Saturday, August 9, 2008

United in Hope

In a few days, I leave South Africa and travel to Germany for a couple weeks to visit my family. I have found that the prospect of seeing them has made homesickness so much worse. I try my hardest to avoid counting the hours till departure. I don’t want to miss something important here while I was wishing I was somewhere else, but living in the present has always been a problem for me. Which is unfortunate, because my ‘present’, my here-and-now, is not something to be missed.

These last few weeks, I’ve been spending a lot of time in a community called Kabokweni. I go with a few others and we bring enough food to feed close to ninety children. The women have taught us how to prepare more traditional African fare and everyday we gather in a small kitchen cutting loads of onions, carrots, cabbage, potatoes, and beetroot. We cry [you would too if you had to cut this many onions], we laugh, and occasionally, we sing as we work as music is an integral part of African culture and you can’t help but sing along.

Then we play games or make crafts with the kids. We’ve brought play dough, coloring books, nail polish, and jump ropes. Every week, we have the children bring their school uniforms and we hand wash them with the ladies leaning over our shoulders laughing at our washing machine-pampered, clumsy attempts. Frequently, an article of clothing will be taken from my hands and the Gogo [Granny] will cluck her tongue and rewash it. I look down at my raw and bleeding knuckles and laugh. The bleach may sting something fierce and I may be bright red with embarrassment, but strangely I enjoy myself despite the discomfort.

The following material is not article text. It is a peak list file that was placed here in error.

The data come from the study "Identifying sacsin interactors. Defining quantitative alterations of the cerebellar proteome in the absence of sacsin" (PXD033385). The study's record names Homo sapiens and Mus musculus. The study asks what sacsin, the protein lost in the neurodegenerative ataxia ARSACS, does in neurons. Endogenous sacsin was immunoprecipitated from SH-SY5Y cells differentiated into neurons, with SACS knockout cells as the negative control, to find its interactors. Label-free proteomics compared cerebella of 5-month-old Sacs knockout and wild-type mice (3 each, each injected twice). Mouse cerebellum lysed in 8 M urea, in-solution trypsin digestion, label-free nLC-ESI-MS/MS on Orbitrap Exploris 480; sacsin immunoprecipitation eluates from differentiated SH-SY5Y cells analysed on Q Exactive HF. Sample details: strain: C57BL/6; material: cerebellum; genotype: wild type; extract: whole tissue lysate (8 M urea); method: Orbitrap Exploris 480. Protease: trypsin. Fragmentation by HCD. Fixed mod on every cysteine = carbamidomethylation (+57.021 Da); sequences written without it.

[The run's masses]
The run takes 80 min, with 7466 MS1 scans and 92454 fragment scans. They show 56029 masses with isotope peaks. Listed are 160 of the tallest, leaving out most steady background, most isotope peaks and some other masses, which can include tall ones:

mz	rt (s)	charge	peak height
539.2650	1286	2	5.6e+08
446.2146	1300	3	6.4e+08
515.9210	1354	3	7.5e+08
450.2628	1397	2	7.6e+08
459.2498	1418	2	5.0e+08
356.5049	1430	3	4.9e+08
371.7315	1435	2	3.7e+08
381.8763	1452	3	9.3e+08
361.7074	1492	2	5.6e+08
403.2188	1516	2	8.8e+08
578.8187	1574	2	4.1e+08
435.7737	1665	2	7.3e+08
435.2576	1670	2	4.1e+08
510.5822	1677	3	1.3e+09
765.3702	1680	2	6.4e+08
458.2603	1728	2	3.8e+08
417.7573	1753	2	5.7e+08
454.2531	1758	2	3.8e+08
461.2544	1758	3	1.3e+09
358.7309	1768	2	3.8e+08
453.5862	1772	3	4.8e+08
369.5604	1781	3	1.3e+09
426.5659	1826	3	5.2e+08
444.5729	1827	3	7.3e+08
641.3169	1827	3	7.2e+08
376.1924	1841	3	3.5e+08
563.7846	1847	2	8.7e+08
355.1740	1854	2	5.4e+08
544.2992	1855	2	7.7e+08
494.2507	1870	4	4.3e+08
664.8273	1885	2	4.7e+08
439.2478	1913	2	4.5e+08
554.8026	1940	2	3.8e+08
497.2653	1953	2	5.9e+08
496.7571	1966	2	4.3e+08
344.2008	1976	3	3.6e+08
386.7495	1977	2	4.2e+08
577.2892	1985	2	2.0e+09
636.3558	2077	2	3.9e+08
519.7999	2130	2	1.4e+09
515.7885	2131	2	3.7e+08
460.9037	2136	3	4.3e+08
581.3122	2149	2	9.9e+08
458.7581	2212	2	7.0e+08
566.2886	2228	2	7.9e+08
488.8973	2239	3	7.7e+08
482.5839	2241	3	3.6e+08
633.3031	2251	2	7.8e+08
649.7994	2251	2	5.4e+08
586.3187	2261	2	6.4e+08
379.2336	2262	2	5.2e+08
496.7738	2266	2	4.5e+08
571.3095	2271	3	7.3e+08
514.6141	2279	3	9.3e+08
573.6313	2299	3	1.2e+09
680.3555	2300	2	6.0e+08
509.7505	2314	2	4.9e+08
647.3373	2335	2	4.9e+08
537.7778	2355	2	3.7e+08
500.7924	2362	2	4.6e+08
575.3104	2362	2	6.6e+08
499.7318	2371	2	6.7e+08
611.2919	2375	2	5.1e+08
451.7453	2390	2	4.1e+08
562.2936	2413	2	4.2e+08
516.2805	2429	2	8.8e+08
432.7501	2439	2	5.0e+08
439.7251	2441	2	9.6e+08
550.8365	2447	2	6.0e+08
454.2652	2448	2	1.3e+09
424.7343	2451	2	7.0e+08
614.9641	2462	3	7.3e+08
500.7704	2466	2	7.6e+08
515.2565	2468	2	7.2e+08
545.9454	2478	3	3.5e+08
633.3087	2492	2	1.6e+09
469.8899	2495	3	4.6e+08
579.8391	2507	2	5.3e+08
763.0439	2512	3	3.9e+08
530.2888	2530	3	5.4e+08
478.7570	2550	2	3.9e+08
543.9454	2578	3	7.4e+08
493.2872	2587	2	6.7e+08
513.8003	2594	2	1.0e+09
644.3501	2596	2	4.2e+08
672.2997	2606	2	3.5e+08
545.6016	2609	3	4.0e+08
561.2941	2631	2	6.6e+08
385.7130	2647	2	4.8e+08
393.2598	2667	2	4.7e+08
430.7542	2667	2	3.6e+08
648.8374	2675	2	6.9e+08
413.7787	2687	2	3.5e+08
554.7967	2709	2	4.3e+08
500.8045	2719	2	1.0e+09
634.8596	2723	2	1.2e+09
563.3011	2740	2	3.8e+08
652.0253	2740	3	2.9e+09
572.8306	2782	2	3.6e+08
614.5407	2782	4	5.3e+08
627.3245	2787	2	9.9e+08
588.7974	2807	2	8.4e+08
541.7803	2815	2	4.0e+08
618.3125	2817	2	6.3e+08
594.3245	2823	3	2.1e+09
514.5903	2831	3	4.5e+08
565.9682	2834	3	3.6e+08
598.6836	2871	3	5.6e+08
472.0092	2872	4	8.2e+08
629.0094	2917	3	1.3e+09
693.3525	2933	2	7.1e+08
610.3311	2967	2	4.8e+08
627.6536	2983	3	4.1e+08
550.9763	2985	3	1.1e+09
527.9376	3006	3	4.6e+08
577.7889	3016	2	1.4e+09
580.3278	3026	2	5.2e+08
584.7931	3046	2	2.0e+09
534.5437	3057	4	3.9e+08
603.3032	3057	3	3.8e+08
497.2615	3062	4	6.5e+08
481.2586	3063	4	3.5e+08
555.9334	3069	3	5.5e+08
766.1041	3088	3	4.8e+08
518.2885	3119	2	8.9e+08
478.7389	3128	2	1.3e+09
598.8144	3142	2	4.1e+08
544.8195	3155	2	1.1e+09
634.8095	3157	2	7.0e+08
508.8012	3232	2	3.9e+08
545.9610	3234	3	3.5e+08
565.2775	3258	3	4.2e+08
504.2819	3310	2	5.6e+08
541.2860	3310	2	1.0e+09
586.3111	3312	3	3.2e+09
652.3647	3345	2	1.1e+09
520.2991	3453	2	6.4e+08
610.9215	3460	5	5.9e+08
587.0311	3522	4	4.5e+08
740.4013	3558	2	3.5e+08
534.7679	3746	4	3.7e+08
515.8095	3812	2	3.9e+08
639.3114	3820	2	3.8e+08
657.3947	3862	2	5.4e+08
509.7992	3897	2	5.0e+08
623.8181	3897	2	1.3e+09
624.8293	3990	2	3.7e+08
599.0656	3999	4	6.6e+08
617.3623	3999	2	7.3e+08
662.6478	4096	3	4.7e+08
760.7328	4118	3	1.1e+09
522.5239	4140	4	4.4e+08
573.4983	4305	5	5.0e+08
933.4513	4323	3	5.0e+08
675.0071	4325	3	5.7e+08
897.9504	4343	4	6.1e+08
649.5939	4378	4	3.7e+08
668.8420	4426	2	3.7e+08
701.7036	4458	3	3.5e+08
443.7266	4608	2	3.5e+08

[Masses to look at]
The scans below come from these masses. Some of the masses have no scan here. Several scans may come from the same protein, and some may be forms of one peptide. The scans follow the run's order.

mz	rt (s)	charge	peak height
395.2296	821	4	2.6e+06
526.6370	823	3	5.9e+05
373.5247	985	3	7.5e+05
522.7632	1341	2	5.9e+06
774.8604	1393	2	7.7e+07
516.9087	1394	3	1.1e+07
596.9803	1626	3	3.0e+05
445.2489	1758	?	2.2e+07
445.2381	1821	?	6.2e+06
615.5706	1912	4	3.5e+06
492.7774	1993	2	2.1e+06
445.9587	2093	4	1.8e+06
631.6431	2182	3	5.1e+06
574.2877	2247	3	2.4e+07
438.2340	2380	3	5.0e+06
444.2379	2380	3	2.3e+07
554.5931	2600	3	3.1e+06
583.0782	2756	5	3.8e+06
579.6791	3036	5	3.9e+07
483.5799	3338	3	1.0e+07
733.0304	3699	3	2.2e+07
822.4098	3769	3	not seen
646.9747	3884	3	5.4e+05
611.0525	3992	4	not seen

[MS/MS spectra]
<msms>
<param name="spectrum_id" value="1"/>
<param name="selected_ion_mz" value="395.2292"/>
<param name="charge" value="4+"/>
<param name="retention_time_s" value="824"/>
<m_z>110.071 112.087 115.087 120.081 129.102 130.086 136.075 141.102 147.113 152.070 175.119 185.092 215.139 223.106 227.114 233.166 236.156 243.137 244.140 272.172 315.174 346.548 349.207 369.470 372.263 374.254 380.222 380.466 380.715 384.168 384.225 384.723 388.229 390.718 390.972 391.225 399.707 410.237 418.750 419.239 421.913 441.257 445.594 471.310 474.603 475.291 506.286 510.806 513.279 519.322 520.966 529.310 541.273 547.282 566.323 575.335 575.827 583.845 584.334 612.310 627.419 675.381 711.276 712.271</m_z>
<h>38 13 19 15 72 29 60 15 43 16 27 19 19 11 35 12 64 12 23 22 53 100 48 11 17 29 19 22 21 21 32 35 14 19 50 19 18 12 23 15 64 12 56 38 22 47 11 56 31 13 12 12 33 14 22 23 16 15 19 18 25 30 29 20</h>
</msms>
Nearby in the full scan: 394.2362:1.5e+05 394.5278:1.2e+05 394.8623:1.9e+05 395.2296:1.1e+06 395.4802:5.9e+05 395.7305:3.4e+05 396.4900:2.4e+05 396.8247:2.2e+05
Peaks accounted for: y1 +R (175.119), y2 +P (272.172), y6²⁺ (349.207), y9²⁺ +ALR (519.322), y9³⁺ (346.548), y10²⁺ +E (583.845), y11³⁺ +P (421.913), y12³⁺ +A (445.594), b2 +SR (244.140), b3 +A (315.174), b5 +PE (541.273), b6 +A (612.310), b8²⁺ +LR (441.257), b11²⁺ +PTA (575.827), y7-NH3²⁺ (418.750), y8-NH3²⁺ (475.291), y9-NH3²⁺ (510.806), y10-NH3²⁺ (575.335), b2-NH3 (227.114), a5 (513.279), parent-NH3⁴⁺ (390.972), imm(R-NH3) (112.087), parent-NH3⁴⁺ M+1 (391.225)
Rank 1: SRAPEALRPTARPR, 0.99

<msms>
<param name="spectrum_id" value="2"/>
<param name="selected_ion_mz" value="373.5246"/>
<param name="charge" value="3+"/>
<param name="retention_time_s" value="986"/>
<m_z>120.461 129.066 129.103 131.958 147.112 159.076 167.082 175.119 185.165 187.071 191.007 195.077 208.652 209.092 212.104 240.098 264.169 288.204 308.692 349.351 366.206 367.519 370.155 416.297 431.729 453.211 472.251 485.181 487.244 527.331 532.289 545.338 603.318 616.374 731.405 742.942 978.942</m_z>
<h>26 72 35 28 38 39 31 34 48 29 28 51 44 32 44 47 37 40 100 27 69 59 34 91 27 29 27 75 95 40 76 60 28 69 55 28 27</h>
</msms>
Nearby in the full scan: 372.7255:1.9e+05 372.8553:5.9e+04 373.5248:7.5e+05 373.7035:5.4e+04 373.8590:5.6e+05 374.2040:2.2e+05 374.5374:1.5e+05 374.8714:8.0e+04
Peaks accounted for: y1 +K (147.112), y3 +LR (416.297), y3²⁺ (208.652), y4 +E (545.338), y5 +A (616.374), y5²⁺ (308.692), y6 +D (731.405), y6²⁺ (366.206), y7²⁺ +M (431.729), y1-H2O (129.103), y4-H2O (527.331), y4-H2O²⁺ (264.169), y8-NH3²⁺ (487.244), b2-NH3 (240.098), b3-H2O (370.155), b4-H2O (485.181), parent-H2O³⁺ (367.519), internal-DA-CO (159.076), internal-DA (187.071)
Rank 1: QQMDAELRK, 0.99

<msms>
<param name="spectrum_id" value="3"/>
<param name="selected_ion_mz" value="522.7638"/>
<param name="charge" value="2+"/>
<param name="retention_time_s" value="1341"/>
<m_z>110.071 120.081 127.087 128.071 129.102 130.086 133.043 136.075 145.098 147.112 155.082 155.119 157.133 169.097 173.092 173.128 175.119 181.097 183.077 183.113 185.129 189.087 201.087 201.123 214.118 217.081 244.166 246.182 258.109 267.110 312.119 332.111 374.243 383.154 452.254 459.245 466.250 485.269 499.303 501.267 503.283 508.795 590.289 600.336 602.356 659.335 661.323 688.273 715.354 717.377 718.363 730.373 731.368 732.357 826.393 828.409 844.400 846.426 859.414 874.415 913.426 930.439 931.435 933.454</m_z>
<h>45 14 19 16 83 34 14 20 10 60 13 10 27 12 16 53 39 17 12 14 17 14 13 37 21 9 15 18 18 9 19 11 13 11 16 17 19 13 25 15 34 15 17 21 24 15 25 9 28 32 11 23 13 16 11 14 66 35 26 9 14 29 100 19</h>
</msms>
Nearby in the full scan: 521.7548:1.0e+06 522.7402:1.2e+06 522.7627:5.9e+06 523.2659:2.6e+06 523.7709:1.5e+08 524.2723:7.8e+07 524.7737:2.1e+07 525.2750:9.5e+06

We plan to build a care center here in this community and I can hardly wait to see the walls up, the building bustling with activity. The land is ready, the volunteers are ready, the garden is blooming, and plans are in progress for AIDS awareness classes, income generating projects for parents, and a daycare for children along with dozens of other visions and ideas. All we’re missing is the $30,000 it takes to put it all together, but I am confident in God’s provision.

I see the property, I play with the children, and I am overwhelmed with the potential, the raw power of what Jesus-loving people can do when they are united. I see hope where there was none. I see Jesus moving, and while I rarely understand Him, I am grateful He allows me to participate.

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